little baby, most
everything we see looks new. Lots of times, you'll see babies or toddlers looking at things with their Big Eyes. "Big Eyes" to me means looking at something a little more closely to see if I really know and understand what I'm looking at.
example, if you scoop up
a jar full of pond water, there's not a whole lot you can see looking at it with "Little Eyes", but if you were to look at it with a magnifying glass or "Big Eyes", you would probably see all sorts of little creatures in that water.
also look in the yard or in a garden with "Big Eyes" and see all sorts of
tiny little mites and insects, things you have never noticed before.
|You may see
different patterns and new
colors in a flower petal or look more closely at a bug or butterfly to see the amazing detail of their wings or antenna. This is a great project for little ones, but it also reminds all other ages of the beauty and delicate workings of the world that we miss by looking at things with our "Little Eyes".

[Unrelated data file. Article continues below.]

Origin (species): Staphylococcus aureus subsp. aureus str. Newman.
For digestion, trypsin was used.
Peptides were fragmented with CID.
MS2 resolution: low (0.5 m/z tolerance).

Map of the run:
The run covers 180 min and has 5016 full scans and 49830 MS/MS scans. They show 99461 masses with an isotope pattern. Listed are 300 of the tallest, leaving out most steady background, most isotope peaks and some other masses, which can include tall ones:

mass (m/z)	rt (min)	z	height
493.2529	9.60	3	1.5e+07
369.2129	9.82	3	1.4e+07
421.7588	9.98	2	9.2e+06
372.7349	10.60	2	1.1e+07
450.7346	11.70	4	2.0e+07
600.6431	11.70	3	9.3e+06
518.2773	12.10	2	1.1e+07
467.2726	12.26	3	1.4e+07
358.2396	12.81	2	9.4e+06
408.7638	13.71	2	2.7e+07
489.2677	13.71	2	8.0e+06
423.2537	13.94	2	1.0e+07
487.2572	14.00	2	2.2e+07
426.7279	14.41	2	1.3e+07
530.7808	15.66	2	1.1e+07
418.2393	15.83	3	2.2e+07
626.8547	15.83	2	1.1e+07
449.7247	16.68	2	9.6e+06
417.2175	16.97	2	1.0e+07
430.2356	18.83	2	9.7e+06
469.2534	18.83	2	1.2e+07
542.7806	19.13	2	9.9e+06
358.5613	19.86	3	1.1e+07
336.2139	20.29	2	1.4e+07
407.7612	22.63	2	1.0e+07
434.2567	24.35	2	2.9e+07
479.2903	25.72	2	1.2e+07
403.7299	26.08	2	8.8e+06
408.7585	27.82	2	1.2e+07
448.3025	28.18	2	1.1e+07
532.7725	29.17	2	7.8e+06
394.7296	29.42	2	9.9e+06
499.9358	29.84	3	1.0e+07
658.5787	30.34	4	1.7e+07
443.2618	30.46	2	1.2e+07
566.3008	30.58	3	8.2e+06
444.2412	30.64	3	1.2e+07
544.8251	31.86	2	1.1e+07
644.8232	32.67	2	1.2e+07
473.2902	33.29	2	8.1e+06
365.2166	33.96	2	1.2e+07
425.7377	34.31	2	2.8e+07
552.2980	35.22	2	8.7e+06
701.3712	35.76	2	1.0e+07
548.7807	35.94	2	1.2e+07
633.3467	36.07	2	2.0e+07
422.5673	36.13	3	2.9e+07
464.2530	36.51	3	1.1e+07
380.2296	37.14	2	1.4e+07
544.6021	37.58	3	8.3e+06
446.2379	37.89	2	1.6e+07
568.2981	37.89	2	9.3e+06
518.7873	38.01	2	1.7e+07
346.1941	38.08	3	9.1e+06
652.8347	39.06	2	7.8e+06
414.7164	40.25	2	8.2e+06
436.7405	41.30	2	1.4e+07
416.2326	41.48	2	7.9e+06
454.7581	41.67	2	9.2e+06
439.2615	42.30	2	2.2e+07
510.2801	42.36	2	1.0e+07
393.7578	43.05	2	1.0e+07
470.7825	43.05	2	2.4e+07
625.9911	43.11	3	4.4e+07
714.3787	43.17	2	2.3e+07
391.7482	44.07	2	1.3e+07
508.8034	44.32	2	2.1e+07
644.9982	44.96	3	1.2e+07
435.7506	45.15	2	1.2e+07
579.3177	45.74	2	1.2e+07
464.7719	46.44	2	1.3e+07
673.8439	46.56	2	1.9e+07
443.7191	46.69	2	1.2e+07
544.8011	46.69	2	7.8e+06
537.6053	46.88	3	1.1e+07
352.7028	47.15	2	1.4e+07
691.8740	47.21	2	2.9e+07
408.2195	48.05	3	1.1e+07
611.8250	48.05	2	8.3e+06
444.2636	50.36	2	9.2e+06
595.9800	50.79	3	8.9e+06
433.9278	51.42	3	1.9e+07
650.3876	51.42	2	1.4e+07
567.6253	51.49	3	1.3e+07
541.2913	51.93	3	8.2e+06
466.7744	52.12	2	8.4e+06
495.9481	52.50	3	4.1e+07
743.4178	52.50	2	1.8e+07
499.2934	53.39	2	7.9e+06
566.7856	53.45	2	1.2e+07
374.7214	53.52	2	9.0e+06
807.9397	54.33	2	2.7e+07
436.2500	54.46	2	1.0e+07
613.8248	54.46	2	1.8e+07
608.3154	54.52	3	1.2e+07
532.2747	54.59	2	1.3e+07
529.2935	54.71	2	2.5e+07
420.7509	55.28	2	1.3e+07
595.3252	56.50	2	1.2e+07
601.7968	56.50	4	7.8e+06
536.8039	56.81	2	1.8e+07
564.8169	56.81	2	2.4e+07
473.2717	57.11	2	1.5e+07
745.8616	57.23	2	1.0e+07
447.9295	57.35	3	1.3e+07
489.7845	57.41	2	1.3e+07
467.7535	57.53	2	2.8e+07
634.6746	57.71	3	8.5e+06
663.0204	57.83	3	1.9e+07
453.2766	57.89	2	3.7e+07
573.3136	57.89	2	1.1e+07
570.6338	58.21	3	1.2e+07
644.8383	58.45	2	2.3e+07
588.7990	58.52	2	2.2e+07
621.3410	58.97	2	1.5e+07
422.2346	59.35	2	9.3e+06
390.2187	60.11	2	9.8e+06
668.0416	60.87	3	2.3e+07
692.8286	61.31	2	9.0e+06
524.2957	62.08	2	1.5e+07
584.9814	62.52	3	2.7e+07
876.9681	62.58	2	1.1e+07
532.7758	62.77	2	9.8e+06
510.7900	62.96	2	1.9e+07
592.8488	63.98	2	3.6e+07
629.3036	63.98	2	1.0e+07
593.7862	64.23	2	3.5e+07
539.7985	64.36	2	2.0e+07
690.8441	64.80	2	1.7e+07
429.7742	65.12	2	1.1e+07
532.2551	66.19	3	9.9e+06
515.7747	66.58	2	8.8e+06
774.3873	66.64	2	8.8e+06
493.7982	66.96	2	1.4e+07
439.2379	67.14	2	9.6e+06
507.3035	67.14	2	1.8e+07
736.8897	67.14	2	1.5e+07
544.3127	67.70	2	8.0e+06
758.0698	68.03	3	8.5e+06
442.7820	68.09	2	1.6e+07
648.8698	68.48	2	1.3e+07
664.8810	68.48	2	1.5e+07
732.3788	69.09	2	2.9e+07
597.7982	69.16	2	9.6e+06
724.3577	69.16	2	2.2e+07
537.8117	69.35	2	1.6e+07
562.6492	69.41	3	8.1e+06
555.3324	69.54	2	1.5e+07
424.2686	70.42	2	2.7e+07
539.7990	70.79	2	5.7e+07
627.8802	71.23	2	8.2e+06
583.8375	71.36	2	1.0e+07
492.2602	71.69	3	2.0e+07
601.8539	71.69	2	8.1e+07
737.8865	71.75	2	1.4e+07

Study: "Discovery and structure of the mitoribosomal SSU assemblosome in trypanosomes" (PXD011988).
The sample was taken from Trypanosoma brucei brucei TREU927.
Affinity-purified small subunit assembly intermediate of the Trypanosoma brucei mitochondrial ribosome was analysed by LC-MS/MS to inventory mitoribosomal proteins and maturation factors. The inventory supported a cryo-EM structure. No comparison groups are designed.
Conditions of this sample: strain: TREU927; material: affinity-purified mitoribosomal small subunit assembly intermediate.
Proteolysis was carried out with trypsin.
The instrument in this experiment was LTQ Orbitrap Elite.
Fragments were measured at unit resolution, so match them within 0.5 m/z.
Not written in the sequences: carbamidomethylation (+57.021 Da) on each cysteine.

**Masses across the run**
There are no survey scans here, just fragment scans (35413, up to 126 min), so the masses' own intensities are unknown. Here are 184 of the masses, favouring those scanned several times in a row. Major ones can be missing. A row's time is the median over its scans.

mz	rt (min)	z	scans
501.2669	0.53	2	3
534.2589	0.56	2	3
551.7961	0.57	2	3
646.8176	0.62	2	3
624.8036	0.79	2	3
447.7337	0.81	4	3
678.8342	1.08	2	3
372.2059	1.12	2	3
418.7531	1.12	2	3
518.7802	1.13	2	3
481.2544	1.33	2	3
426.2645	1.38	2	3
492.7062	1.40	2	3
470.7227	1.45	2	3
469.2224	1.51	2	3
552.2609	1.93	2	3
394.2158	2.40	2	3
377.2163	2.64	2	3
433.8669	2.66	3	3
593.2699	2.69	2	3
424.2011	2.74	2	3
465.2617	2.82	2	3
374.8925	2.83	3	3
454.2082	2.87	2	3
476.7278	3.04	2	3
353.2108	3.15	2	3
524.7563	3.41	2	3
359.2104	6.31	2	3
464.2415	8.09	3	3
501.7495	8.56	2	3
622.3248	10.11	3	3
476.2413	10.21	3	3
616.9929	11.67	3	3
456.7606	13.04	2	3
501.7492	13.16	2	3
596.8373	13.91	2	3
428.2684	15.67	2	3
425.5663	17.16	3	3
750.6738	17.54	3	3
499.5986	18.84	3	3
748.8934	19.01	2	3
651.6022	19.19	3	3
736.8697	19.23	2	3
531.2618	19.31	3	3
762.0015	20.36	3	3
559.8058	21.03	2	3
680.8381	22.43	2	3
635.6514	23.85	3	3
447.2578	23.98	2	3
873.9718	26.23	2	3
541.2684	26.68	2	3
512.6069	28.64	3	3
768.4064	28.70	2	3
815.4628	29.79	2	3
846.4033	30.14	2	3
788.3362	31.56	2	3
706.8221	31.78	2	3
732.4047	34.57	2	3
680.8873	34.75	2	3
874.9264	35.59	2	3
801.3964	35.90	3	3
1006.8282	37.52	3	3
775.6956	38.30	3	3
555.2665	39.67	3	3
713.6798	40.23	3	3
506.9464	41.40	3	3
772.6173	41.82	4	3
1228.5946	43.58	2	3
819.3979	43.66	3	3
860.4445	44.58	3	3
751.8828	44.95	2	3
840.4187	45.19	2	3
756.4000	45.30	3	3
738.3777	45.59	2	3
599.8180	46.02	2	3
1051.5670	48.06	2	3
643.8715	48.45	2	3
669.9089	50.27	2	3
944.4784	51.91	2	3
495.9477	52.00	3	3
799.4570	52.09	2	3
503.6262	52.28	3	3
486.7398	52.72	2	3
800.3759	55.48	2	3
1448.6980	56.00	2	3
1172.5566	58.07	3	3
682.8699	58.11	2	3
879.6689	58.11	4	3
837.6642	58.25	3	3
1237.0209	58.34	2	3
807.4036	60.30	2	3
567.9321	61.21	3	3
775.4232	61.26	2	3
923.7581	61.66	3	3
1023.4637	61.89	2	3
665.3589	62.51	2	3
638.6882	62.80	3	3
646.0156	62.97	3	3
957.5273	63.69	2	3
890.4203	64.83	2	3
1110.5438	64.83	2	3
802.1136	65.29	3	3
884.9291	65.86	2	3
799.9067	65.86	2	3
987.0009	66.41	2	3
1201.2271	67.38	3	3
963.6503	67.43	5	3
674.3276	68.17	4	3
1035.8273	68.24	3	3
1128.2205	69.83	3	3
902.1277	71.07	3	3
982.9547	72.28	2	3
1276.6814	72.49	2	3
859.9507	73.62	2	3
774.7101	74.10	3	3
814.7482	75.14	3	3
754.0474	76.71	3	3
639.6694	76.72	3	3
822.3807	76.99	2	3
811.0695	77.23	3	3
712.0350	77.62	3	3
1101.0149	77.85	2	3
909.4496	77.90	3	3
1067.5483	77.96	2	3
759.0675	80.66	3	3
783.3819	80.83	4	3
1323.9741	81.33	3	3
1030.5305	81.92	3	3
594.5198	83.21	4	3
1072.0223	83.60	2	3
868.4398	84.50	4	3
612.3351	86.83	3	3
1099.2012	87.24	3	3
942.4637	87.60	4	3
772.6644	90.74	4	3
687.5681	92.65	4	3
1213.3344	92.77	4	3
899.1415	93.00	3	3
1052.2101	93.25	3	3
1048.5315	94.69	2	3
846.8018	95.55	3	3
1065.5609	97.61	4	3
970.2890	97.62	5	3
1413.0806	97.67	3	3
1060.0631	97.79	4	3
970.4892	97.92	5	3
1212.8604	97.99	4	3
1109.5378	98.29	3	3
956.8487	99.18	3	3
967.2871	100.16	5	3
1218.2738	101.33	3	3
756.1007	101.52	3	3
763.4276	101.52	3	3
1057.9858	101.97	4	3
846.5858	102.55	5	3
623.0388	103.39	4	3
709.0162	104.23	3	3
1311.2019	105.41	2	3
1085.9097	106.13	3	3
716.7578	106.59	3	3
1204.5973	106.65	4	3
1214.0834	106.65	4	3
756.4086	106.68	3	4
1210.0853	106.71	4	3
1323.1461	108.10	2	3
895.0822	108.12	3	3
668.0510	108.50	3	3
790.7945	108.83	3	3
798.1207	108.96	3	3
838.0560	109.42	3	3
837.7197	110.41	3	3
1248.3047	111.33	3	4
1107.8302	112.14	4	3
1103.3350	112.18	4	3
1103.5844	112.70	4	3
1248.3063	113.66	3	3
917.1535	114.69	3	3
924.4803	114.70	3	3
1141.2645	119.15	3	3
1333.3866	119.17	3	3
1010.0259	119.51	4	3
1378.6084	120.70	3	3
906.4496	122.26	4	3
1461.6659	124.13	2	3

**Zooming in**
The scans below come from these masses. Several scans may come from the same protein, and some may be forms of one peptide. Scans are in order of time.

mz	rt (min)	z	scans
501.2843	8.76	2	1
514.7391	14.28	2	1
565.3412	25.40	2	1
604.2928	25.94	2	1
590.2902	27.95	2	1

- A magnifying glass
- A notebook or journal
- Some items to look at under the magnifying glass
- Some suggestions: Fruits, bread mold, pond water, bugs, insects,
cotton fibers, an ant farm
Prelude to "Big Eyes" Activity
Click here for some gif files that you can
print out or show on your computer screen of things that have been magnified and photographed. Try to guess what they are.
Using Your Notebook
- Have your students record the date, time and name of their activity
- Let them look at different items and make drawings of each in their
- Let them write down how things looked before and after using "Big Eyes"
- Describe how the colors changed and how many colors they saw before and after
- Describe how many patterns they see
- Describe the geometric shapes they see
- For older ages, you might ask if they can think of ways to improve the make-up of